|Fairfield Heritage Centre|
Fairfield Offices Main Entrance, prior to restoration.
|Located||Govan Road, Glasgow, Scotland|
|Original Use||Offices for owners (various) of the adjacent Fairfield Shipyard from 1891 – 2001.|
|Current Use||Heritage Centre with free admission. Office accommodation for commercial use.|
|Current Owner||Govan Workspace Ltd|
|Fairfield on Map|
|Location||Govan, Glasgow, Scotland|
|OS grid reference||NS5488565879|
The Fairfield Heritage Centre is situated on Govan Road, Glasgow, Scotland. Built as the offices of Fairfield Shipbuilding and Engineering Co Ltd between 1889-1891 the building was used as the principal offices for successive owners of the adjacent shipyard until 2001, when it was vacated by BAE Systems Marine. After deteriorating unused for 8 years it was bought by social enterprise charity Govan Workspace in 2009. Following a restoration costing over £5.8m it was re-occupied as a heritage centre and commercial offices in 2013.
Heritage Centre and Offices
The Fairfield Heritage Centre includes the former boardroom, management offices and directors dining room as well as the main entrance and lobby. 18,000 sq. m of modern office suites are located in the former drawing offices on the first floor and the former counting house on the ground floor.
The heritage area, which is free to visit, tells the story of over 150 years of shipbuilding at the yard using artefacts, graphic panels, interactive media and audio-visual presentations. Exhibits and information address technical innovation, the period of building ships to contest the Blue Riband for fastest Atlantic crossing, the two world wars, the 1960s Fairfield Experiment in management/labour relations and the Upper Clyde Shipbuilders era. In 2006, BAE launched the 750th vessel to be built at Fairfield. The yard was built on the former Fairfield farm between 1864 - 1871.
It is situated on Govan Road, Glasgow, opposite Elder Park, 200 metres west of the Pearce Institute and 300 metres west of Govan subway and bus interchange.
At the time it was built the yard was one of the leading shipbuilding yards on the River Clyde and this was reflected in a prominent exhibition stand in the Main Hall at the first Glasgow Exhibition in 1888. Amongst the early special events held in the offices were the launch parties for the Cunard liners Campania and Lucania in 1892 and 1893.
It was designed by Honeyman and Keppie, an architectural practice which was then at 140 Bath Street, Glasgow and which survives as Keppie Design and is now headquartered in 160 West Regent Street, Glasgow in the former John Ross Memorial Church. John Keppie is thought to have been the lead designer of the building. Charles Rennie Mackintosh was a junior member of staff at the firm from 1888 and is thought to have worked on the project.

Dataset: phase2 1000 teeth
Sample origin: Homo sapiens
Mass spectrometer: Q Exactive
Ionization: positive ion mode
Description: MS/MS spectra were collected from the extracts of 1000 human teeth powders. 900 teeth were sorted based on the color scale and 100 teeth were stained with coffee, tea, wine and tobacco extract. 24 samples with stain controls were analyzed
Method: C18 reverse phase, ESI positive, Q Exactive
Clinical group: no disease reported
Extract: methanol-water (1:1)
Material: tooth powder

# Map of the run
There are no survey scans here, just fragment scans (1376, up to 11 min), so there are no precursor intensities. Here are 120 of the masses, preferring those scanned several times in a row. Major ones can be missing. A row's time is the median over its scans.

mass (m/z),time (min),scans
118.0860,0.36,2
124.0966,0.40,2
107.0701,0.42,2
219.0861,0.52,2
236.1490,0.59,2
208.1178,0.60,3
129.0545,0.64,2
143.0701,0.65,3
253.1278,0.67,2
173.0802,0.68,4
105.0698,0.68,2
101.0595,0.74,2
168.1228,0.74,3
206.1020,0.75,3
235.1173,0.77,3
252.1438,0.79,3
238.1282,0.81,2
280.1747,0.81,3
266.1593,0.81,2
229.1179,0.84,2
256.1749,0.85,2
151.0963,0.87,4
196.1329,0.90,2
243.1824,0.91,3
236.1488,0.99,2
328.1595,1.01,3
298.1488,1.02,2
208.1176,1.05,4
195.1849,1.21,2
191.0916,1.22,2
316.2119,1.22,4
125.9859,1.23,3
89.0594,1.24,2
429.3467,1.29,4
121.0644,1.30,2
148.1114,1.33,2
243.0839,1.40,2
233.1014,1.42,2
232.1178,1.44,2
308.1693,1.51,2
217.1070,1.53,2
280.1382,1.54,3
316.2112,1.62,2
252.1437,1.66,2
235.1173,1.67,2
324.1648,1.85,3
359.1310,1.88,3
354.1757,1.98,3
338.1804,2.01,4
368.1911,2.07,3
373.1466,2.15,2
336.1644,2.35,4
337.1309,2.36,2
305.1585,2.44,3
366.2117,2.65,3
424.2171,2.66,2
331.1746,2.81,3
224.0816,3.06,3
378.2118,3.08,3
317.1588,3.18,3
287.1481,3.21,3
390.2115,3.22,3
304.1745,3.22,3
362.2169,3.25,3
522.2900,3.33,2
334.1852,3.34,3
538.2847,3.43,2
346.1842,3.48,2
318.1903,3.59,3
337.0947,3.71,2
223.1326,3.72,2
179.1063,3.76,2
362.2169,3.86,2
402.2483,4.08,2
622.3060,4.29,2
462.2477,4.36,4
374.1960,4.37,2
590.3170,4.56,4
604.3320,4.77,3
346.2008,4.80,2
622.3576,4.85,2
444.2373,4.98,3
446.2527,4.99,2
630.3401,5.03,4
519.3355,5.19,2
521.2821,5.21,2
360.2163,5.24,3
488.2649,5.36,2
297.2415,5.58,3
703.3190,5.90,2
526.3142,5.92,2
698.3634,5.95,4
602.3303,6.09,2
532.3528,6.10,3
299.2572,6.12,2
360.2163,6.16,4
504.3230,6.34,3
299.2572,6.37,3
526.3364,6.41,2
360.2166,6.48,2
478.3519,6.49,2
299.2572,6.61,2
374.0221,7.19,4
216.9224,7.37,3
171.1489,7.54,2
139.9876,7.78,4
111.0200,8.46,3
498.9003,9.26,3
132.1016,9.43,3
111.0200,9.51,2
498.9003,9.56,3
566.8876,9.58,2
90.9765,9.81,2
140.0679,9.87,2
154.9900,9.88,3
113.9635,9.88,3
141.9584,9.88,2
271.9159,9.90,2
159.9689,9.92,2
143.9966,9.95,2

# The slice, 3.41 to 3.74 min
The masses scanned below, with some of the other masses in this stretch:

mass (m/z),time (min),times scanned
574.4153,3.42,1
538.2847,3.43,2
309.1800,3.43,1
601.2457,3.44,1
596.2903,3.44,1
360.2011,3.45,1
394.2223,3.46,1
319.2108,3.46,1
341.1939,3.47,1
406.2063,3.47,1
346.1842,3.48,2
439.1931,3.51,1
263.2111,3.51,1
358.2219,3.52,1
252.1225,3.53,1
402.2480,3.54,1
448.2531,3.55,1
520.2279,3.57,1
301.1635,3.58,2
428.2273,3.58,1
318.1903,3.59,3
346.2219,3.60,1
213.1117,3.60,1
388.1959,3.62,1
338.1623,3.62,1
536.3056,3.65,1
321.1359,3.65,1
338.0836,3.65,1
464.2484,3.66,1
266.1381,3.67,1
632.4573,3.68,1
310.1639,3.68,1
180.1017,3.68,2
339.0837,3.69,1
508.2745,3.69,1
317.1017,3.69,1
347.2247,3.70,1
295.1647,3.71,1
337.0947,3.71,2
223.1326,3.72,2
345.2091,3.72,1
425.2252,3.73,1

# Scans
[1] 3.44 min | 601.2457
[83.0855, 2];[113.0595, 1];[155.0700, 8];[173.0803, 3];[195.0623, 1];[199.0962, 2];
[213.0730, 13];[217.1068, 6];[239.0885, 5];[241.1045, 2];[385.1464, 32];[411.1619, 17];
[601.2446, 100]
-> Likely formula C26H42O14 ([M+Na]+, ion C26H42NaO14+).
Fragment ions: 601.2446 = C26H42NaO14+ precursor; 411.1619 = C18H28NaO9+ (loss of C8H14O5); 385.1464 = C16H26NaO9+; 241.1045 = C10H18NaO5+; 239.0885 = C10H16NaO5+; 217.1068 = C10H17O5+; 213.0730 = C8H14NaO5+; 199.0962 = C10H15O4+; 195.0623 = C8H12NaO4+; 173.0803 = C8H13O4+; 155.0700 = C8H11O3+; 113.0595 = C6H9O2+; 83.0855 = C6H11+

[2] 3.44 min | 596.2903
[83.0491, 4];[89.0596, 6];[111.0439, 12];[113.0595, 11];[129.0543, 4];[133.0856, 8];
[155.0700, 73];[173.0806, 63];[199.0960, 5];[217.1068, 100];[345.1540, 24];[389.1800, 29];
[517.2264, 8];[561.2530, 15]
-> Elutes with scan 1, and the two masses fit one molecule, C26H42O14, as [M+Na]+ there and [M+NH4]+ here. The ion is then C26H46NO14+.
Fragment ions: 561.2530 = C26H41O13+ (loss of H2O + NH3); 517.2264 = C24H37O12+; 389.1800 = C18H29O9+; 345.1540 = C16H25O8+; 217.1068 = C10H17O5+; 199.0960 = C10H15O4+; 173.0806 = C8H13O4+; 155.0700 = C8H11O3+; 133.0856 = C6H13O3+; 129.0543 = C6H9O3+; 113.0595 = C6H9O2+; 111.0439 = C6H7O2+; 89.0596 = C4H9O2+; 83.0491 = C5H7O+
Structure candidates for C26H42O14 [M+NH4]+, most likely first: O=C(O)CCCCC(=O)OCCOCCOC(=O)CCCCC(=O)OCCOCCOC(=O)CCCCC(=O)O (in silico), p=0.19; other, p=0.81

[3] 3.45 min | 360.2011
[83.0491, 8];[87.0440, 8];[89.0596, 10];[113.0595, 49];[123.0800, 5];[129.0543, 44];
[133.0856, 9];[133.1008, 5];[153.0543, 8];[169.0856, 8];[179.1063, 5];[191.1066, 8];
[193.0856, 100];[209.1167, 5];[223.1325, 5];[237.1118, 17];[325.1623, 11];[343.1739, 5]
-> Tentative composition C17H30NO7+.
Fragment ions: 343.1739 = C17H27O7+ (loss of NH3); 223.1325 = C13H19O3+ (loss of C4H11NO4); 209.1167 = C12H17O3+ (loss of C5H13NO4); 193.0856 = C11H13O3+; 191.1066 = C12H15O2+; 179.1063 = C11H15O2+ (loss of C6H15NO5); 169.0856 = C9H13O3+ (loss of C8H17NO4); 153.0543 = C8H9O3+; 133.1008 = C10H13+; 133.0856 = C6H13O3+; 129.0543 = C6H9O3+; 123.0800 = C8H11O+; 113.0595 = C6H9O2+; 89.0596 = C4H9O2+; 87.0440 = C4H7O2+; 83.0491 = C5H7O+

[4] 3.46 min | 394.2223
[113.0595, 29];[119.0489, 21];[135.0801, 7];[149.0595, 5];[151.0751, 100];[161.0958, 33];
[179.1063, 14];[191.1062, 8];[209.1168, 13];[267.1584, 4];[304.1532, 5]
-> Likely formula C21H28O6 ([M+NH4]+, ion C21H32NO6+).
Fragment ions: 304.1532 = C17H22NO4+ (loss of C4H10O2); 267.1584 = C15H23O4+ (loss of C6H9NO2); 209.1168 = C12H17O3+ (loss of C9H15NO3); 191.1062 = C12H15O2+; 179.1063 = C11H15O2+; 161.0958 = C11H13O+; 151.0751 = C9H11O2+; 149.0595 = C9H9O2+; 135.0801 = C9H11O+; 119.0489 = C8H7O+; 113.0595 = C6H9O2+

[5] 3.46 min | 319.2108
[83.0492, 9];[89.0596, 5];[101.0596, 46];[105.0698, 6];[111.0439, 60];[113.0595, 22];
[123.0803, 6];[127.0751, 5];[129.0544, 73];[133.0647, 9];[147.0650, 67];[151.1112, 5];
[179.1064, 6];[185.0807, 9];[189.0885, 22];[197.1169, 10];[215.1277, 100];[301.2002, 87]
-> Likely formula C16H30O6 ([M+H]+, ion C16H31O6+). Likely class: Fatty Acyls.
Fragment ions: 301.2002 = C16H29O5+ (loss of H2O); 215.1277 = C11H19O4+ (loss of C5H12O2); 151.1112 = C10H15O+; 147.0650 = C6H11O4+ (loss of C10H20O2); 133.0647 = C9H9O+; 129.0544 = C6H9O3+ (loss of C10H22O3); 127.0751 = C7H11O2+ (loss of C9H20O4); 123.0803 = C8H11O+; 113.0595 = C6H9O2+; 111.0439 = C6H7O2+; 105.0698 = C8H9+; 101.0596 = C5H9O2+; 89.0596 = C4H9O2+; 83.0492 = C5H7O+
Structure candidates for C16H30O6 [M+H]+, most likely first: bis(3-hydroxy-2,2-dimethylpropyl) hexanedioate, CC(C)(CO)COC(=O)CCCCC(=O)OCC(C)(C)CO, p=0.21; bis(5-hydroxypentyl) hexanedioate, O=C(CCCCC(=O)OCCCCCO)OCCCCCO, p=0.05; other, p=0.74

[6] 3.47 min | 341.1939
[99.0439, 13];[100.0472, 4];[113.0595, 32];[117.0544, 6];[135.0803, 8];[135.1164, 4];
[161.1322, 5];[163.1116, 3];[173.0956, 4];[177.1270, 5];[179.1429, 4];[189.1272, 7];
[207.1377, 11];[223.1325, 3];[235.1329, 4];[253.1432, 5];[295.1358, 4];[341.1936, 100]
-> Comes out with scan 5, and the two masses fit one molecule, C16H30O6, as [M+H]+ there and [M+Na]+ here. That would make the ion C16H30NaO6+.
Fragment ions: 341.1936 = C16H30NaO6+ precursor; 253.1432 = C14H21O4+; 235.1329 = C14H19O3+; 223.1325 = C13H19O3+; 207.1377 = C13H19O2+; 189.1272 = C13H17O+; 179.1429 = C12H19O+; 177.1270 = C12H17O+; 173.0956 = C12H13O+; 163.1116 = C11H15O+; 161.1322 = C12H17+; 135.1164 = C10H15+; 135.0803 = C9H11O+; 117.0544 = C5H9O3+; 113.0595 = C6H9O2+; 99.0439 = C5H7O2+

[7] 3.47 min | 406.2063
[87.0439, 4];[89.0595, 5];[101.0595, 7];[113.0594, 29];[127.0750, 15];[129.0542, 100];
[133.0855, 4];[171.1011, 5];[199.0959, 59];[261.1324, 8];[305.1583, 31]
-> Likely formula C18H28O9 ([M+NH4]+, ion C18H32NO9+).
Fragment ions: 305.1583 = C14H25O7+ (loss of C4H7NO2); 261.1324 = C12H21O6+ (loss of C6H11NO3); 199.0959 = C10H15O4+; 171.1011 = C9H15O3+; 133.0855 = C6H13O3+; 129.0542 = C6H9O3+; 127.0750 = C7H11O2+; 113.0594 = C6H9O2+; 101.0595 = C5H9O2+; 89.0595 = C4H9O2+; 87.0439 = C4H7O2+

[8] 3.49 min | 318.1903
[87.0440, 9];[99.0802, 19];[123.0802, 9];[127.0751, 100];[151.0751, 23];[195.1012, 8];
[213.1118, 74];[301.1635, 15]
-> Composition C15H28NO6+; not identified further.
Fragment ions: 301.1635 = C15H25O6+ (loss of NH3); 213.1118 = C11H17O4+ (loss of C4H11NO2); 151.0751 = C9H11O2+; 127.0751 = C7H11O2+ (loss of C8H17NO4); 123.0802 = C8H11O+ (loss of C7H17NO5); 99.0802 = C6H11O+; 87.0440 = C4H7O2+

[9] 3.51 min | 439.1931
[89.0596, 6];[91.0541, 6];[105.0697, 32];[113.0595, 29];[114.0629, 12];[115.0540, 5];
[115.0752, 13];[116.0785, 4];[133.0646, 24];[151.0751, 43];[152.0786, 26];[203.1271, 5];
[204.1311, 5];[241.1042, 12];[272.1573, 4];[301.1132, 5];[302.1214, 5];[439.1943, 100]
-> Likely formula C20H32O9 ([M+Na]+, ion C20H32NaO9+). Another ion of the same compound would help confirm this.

It was built for the Fairfield Shipbuilding and Engineering Co. Ltd. The driving force behind the business at that time and probably the initial advocate for commissioning the new offices was Sir William Pearce whose painting hangs in the boardroom and who was sole owner of the business from 1878 and local member of parliament from 1886 but who died before it was completed.
The name of the company was changed from Randolph Elder and Co. to Fairfield Shipbuilding and Engineering Co. Ltd. in 1885 by Pearce. Named after the former farm he re-structured in order to be able to bid for naval tenders.
Sir William Pearce was a philanthropist who paid for the nearby Pearce Institute. Isabella Elder, the former owner of the yard and widow of former owner John Elder was also philanthropic and commissioned the nearby Elder Park which was originally laid out to a scheme by John Honeyman.
The building was planned to be both functional and to impress visiting clients and potential clients. It includes many Italianate and Beaux Arts elements. There are also Art Deco features which would have been added later. As a functioning hub of the business it included large, light spaces for the draughtsmen working on both shipbuilding and engineering drawings. The building is protected by a Category A listing. John Keppie studied in Paris with the academic atelier architect Jean Louis-Pascal during the 1880s. Although it was probably Honeyman who secured the commission as he had benefitted previously from the patronage of John and Isabella Elder the project was led by Keppie. Its external features include figures of a shipwright and an engineer sculpted above the main entrance. These were by Glasgow-based sculptor James Pittendreigh Macgillivray who also collaborated with Keppie on other work.
- BAE Systems Press Release 10/1/2006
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